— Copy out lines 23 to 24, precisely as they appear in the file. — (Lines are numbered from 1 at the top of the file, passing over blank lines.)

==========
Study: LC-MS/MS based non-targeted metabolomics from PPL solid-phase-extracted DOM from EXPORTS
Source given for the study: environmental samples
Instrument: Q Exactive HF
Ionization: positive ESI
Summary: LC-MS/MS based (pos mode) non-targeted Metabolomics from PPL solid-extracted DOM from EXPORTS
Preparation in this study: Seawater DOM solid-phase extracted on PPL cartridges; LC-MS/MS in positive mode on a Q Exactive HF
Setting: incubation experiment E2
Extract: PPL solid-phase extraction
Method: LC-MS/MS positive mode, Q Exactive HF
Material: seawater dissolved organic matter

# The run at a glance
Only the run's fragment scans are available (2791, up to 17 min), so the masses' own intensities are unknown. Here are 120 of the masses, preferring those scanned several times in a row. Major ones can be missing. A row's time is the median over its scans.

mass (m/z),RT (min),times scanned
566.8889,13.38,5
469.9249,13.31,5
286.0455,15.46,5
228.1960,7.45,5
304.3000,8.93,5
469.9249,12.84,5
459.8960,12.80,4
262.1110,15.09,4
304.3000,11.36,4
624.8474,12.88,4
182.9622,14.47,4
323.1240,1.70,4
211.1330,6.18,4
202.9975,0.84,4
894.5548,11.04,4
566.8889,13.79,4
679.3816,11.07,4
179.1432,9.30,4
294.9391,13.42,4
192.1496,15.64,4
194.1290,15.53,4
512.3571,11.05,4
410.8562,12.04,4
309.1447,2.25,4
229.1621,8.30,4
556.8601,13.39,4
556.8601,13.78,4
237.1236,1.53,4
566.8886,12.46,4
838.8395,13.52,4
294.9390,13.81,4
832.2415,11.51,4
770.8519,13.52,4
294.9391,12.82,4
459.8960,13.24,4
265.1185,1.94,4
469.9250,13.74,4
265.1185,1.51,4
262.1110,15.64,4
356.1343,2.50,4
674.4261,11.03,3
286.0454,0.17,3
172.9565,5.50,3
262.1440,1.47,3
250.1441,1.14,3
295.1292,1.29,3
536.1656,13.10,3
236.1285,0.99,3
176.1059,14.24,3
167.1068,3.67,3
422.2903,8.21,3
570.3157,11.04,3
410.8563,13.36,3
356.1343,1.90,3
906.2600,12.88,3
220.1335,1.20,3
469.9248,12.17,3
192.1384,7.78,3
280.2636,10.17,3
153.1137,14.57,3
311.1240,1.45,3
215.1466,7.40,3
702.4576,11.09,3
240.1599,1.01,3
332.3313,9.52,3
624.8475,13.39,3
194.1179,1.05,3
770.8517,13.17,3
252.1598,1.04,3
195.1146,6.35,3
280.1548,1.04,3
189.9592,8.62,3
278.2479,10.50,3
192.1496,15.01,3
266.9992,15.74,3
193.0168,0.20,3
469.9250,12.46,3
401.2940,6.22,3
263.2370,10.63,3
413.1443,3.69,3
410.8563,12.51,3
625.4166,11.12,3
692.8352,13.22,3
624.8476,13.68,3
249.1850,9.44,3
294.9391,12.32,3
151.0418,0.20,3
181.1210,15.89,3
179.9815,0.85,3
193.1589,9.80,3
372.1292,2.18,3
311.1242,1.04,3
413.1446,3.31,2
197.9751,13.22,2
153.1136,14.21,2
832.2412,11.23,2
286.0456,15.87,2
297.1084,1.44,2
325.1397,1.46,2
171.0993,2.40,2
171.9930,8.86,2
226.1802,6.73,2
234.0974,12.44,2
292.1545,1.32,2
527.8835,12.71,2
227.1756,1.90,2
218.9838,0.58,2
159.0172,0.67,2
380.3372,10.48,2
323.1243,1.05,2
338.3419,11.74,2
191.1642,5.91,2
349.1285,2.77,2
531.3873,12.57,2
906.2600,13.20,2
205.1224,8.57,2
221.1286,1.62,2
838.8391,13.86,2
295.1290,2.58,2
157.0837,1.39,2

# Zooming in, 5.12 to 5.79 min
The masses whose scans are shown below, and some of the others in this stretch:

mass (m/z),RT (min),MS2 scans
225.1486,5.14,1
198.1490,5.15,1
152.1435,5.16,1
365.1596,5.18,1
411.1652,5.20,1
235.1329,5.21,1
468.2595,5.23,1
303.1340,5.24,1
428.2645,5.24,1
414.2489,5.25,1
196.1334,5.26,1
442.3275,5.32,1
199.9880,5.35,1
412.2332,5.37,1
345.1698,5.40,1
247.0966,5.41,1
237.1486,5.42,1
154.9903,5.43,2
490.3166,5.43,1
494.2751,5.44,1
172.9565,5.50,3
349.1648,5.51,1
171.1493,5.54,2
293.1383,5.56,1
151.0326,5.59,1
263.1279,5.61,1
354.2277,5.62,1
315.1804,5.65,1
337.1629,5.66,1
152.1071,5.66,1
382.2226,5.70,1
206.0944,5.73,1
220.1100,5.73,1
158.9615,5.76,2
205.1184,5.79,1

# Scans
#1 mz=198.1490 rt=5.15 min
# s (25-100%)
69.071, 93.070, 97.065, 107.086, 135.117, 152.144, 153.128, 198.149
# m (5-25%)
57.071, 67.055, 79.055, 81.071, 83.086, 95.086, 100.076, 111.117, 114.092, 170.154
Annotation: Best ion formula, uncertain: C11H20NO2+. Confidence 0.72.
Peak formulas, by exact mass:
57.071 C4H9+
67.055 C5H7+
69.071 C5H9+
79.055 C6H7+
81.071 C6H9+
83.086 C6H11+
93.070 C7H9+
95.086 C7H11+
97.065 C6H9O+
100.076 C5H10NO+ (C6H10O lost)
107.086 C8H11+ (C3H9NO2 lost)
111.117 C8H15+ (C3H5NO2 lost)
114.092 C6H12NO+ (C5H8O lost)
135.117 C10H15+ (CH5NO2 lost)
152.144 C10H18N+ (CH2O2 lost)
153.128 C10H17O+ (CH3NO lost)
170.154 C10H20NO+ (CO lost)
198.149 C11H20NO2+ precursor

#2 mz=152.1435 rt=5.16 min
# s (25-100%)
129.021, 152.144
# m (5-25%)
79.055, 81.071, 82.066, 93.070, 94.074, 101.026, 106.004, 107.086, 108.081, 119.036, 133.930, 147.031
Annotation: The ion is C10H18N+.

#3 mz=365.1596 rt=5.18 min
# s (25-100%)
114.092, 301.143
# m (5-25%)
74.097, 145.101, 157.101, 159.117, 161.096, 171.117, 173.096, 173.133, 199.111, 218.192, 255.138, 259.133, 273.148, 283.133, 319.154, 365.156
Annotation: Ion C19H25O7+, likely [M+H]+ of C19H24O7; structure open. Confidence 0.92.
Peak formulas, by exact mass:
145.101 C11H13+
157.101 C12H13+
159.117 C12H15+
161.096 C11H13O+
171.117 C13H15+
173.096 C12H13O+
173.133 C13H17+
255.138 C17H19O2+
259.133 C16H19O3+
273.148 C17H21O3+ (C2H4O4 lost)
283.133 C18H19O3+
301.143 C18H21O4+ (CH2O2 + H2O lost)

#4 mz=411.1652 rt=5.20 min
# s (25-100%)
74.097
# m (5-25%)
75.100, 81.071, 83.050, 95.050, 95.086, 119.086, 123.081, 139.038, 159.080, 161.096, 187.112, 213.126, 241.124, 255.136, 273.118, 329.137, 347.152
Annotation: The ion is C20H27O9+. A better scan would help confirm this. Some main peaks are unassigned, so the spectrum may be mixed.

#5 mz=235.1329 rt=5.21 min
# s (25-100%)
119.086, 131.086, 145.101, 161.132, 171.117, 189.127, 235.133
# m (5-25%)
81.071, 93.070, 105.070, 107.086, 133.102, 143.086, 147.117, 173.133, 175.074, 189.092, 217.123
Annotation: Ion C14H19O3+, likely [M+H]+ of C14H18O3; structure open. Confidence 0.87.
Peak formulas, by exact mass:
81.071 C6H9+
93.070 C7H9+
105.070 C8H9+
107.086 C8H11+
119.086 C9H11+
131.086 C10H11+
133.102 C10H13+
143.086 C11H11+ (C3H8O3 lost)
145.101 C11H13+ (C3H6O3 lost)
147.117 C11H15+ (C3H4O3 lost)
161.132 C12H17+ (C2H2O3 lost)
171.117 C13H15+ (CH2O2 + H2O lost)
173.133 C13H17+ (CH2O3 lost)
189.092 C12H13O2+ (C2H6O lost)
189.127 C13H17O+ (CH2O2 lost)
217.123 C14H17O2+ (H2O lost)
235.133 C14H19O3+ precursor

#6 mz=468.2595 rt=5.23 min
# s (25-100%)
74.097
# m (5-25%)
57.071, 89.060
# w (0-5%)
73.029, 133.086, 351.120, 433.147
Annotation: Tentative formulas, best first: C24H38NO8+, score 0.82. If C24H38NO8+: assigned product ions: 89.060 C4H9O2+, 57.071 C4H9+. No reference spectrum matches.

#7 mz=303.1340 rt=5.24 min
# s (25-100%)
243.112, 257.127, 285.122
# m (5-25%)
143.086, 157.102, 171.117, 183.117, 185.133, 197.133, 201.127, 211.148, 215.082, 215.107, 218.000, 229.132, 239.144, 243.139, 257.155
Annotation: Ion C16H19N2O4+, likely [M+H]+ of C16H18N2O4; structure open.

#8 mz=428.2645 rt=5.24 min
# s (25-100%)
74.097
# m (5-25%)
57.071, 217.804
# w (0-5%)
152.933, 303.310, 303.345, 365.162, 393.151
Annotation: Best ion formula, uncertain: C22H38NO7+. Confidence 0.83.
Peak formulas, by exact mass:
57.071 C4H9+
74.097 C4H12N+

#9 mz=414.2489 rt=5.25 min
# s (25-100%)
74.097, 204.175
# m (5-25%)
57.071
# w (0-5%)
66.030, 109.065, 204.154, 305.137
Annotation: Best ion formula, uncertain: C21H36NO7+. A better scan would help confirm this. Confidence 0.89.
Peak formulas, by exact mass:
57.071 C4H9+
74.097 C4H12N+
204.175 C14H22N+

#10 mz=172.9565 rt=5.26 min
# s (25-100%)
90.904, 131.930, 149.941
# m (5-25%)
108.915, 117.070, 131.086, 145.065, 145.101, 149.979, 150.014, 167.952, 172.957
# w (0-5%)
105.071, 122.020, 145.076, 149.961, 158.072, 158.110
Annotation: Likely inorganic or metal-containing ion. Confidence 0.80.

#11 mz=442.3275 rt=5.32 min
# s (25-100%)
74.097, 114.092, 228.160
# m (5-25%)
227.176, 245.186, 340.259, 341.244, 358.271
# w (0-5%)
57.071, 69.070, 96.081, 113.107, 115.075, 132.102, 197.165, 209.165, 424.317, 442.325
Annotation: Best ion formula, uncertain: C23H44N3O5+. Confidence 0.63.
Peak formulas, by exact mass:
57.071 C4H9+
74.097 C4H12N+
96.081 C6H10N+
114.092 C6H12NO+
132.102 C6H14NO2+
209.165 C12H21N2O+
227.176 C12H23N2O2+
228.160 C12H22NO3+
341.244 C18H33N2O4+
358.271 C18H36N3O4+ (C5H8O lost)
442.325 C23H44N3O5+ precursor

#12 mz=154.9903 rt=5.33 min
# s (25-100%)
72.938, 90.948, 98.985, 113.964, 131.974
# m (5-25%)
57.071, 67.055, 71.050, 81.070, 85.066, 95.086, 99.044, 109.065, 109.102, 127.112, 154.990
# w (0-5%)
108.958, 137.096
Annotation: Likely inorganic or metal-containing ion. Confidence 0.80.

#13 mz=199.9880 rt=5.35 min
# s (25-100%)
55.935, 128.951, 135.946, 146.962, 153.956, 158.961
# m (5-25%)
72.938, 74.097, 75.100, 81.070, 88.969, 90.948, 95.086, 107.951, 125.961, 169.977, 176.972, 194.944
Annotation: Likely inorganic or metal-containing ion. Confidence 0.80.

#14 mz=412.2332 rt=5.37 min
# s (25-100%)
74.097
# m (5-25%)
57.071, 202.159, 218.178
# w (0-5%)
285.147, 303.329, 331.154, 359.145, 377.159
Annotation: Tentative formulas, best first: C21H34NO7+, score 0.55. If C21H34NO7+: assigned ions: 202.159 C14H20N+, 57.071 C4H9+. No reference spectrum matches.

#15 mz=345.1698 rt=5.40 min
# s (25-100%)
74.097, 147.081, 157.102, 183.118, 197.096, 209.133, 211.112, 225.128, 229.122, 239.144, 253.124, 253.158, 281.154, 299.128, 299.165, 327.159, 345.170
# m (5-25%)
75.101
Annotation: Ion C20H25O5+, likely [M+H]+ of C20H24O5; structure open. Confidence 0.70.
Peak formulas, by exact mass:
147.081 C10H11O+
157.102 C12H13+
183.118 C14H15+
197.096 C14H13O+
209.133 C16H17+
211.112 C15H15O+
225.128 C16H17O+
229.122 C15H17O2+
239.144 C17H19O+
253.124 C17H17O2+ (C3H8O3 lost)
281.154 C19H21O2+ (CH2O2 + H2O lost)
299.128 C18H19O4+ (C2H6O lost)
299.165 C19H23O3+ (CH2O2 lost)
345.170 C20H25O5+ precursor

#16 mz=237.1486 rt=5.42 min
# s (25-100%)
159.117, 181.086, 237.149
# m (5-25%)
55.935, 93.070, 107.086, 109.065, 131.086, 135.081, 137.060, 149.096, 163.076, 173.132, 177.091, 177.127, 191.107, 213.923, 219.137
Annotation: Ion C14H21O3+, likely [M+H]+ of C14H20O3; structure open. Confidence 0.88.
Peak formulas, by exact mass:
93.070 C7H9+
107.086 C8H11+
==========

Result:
624.8474,12.88,4
182.9622,14.47,4